»Business Travel»Paying For Travel Expenses

Paying For Travel Expenses

By Ken Walker

Paying for travel expenses incurred by employees boils down to two choices: allocating a maximum amount per period (daily, weekly, or per trip) or reimbursement.

Setting a per diem (or weekly, monthly, etc) cap is the less precise method, but it does allow management to set a maximum spend amount that can be controlled. On the other hand, travel reimbursement is more precise but it leaves open the possibility that employees may spend frivolously. So which method should managers choose?

Per Diem
There are clear advantages and disadvantages to each method. In my personal opinion, I believe that travel reimbursement is more effective because the flaws of the per diem method.

Based on personal experience, I've seen a lot of employees who have been told they have a limit of $200 per day to spend on all of my travel expenses (meals, lodging, travel, and incidentals) that end up turning in an expense report near $200 regardless of whether they are in an expensive city like New York or the cornfields of Nebraska.

This is the fatal flaw of per diem. Sure, the company knows that it has a liability for expenses up to a certain amount before the trip is made, so planning is made easier. But I believe that responsible employees tend to police themselves, and problem travelers can be managed so that they learn to act in the best interests of the company given effective incentives to do so. Providing a blank check (albeit up to a maximum amount) does not institute effective incentives.

Travel Reimbursement
As a frequent traveler, I often wonder why companies spend so much time and effort setting per diem rates that employees must abide by while traveling on business. Reimbursing travelers for expenses seems like such a more effective method based on personal experience. A simple, conventional travel reimbursement plan tends to be the more effective method than a hard cap on spending limits.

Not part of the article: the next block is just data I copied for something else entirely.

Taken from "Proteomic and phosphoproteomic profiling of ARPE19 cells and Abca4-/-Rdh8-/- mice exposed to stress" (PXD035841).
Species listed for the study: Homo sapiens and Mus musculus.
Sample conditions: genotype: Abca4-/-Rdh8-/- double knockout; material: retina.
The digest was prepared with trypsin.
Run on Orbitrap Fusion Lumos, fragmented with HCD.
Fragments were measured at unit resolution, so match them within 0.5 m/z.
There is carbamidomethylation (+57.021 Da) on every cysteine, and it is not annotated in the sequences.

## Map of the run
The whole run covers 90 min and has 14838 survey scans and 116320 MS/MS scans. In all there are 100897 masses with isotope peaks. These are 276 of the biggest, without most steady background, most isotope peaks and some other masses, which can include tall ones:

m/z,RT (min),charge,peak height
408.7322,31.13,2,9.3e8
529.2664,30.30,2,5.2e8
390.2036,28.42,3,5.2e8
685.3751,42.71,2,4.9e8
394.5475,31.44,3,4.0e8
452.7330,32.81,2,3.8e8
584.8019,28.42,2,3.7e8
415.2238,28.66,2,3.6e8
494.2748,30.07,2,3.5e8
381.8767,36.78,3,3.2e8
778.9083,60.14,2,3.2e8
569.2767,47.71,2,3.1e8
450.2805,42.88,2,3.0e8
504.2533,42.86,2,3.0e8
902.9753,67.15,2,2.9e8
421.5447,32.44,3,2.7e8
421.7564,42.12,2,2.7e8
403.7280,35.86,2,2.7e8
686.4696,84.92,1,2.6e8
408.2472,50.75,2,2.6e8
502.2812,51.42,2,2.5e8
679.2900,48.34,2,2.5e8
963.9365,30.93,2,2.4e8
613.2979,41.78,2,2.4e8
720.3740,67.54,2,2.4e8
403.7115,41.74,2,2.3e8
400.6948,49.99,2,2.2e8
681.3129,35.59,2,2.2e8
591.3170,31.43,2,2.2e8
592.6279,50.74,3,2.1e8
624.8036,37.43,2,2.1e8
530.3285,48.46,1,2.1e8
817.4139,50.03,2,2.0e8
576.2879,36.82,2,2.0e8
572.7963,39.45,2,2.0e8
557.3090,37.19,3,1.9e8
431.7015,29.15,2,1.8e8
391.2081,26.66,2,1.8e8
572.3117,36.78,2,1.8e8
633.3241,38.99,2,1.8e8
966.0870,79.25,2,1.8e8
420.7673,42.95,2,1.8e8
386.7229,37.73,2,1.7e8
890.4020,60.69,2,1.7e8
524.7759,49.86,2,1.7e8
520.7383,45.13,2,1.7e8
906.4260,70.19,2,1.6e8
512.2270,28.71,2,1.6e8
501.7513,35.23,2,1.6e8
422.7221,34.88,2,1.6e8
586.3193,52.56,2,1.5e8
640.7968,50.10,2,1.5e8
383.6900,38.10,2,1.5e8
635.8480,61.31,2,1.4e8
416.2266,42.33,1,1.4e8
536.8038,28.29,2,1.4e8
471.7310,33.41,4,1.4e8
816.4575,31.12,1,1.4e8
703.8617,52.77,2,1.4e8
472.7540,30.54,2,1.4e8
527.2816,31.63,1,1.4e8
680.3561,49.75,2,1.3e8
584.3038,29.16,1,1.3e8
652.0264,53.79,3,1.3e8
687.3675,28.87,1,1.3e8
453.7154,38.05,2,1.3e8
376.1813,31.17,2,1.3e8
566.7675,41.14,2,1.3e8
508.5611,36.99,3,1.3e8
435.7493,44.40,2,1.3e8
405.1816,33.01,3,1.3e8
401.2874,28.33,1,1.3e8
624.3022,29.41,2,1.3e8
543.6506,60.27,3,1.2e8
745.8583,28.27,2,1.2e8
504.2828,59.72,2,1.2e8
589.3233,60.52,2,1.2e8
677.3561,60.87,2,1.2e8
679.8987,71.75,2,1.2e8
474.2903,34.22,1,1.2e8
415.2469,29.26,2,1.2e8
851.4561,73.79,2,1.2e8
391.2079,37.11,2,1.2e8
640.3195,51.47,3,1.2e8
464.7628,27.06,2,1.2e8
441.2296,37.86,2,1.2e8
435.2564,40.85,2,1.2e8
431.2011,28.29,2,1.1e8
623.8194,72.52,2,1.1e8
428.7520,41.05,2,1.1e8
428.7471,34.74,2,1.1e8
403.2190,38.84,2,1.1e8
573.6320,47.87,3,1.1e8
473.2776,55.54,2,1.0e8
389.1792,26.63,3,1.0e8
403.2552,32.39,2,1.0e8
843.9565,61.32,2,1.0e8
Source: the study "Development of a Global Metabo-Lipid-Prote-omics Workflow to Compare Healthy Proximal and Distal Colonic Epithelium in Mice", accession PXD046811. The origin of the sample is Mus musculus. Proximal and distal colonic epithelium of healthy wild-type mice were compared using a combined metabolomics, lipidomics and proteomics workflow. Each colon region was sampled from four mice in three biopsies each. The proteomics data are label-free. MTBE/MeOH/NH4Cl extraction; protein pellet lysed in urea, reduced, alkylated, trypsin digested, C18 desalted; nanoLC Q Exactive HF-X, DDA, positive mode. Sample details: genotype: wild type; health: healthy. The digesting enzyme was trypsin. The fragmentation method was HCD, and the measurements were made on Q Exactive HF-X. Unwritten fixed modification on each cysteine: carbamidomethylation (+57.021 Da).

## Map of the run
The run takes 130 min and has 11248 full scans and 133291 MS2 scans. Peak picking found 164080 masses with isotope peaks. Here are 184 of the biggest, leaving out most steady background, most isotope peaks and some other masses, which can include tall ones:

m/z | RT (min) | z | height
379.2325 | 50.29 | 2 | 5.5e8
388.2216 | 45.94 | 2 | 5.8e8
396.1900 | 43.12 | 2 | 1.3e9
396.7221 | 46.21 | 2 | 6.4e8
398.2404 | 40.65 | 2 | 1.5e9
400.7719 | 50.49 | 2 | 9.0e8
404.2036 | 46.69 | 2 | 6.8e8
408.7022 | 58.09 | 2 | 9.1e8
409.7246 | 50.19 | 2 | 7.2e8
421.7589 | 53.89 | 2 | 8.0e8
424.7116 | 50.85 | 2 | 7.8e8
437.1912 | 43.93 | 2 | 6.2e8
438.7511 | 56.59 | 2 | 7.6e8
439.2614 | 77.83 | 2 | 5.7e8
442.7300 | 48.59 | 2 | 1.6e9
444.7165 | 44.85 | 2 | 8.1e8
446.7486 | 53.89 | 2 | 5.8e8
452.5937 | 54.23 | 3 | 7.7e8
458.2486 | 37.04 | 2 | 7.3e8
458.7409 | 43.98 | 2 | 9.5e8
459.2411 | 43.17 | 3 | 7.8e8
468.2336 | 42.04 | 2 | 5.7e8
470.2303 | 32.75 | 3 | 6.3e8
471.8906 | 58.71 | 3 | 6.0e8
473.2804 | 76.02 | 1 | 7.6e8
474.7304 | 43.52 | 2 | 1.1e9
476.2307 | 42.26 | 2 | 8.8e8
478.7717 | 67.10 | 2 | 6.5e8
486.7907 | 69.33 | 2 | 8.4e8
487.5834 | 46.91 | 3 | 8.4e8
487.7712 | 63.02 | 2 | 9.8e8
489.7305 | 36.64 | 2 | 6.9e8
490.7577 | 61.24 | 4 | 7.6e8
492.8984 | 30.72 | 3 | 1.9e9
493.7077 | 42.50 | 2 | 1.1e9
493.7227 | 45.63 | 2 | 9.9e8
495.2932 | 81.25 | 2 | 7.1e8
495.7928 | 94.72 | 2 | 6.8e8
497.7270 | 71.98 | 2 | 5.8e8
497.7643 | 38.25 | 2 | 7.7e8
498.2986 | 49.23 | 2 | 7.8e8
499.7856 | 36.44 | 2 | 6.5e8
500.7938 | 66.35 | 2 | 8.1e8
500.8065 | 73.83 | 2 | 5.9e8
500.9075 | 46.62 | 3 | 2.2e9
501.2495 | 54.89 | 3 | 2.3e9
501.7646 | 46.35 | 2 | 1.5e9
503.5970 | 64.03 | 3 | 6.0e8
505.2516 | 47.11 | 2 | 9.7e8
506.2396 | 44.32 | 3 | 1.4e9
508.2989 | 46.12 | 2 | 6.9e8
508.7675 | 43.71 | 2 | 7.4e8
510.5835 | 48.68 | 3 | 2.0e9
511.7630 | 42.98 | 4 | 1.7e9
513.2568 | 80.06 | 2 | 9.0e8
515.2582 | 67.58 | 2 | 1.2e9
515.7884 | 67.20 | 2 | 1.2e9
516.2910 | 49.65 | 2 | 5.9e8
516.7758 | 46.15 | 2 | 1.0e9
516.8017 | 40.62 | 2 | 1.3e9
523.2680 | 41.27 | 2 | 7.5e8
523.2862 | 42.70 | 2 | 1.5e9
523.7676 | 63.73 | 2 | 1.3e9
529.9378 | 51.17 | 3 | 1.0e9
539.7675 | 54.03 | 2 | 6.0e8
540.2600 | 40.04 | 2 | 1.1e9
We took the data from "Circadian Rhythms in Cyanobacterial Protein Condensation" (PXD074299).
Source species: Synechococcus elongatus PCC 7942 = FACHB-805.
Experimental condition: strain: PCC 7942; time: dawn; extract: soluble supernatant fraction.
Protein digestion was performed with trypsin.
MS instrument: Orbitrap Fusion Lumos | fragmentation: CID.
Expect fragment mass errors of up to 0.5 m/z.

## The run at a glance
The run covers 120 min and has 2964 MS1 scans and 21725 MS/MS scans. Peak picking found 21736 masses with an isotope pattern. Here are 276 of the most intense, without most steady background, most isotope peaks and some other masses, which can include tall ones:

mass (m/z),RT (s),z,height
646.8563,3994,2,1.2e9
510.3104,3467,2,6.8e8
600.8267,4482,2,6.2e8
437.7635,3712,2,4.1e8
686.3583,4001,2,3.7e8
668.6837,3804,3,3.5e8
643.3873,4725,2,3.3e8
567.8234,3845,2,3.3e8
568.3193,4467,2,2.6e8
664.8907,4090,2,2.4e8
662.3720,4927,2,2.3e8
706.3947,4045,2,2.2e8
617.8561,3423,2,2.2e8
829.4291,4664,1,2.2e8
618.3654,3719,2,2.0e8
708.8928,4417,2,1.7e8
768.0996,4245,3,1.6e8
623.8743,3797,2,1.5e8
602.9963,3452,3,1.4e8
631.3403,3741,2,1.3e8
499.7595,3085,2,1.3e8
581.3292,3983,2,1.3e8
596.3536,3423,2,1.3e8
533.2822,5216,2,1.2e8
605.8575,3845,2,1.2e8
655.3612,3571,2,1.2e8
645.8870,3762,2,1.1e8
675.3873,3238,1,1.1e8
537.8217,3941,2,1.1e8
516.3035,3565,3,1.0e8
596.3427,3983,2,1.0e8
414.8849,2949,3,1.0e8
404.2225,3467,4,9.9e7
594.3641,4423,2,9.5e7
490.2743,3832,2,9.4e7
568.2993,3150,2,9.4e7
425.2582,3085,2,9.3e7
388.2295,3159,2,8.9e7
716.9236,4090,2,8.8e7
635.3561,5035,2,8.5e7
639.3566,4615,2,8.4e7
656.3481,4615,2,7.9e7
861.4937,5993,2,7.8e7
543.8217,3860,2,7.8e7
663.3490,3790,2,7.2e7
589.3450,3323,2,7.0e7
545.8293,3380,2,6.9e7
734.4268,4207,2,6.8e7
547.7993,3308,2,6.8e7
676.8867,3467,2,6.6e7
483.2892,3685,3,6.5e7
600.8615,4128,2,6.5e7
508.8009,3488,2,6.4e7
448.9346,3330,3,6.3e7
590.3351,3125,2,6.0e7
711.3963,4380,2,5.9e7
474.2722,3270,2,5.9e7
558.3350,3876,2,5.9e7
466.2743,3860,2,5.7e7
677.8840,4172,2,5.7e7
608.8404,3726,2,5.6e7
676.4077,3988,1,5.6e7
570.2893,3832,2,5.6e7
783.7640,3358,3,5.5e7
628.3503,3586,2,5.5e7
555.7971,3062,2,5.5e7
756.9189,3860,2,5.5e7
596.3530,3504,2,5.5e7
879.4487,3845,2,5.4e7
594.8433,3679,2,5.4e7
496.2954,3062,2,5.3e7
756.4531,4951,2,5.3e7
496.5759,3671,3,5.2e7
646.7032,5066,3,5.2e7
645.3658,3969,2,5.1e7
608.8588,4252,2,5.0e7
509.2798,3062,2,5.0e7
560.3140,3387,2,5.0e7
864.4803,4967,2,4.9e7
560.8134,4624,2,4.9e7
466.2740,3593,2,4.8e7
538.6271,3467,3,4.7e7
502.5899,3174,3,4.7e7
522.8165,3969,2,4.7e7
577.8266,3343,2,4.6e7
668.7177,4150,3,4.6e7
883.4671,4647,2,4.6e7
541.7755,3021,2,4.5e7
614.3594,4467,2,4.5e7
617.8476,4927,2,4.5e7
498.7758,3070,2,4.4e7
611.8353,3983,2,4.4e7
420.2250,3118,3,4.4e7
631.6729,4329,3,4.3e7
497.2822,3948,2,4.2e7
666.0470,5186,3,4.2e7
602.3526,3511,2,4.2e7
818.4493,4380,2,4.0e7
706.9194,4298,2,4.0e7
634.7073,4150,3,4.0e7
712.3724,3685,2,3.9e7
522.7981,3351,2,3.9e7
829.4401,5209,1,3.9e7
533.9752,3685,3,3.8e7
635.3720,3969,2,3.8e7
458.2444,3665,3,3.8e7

Employees are given the opportunity to prove that they will act in the best financial interests of the company. Tell employees who are traveling on business to spend reasonably and, based on experience, most will comply. The majority of travelers who are told to be fiscally responsible on business trips will look for deals and be cost conscious. This includes trying to eat at reasonably priced restaurants and staying at reasonably priced hotels.

When an employee incurs wasteful spending, management should step in right away and see if the problem can be addressed. The next step for an employee who has not proven themselves reliable when it comes to travel spending may be to put in place a per diem cap.

An irresponsible employee who expenses lavish meals is one that might not be a team player, and thus may not be worth keeping around. Managers should audit travel expenses so that they can identify wasteful employees who have higher reimbursement rates or spend right up to the per diem limit.

In reality, the best way to manage expenses is to have a department that directly overseas and audits all business travel costs. Small businesses that don't have such a department should consider travel reimbursement policies as their best option. 

The information and advice provided by Dun & Bradstreet Credibility Corp. is provided "as-is." Dun & Bradstreet Credibility Corp. makes no representations or warranties, express or implied, with respect to such information and the results of the use of such information, including but not limited to implied warranty of merchantability and fitness for a particular purpose. Neither Dun & Bradstreet Credibility Corp. or any of its parents, subsidiaries, affiliates or their respective partners, officers, directors, employees or agents shall be held liable for any damages, whether direct, indirect, incidental, special or consequential, including but not limited to lost revenues or lost profits, arising from or in connection with a business's use or reliance on the information or advice offered by Dun & Bradstreet Credibility Corp.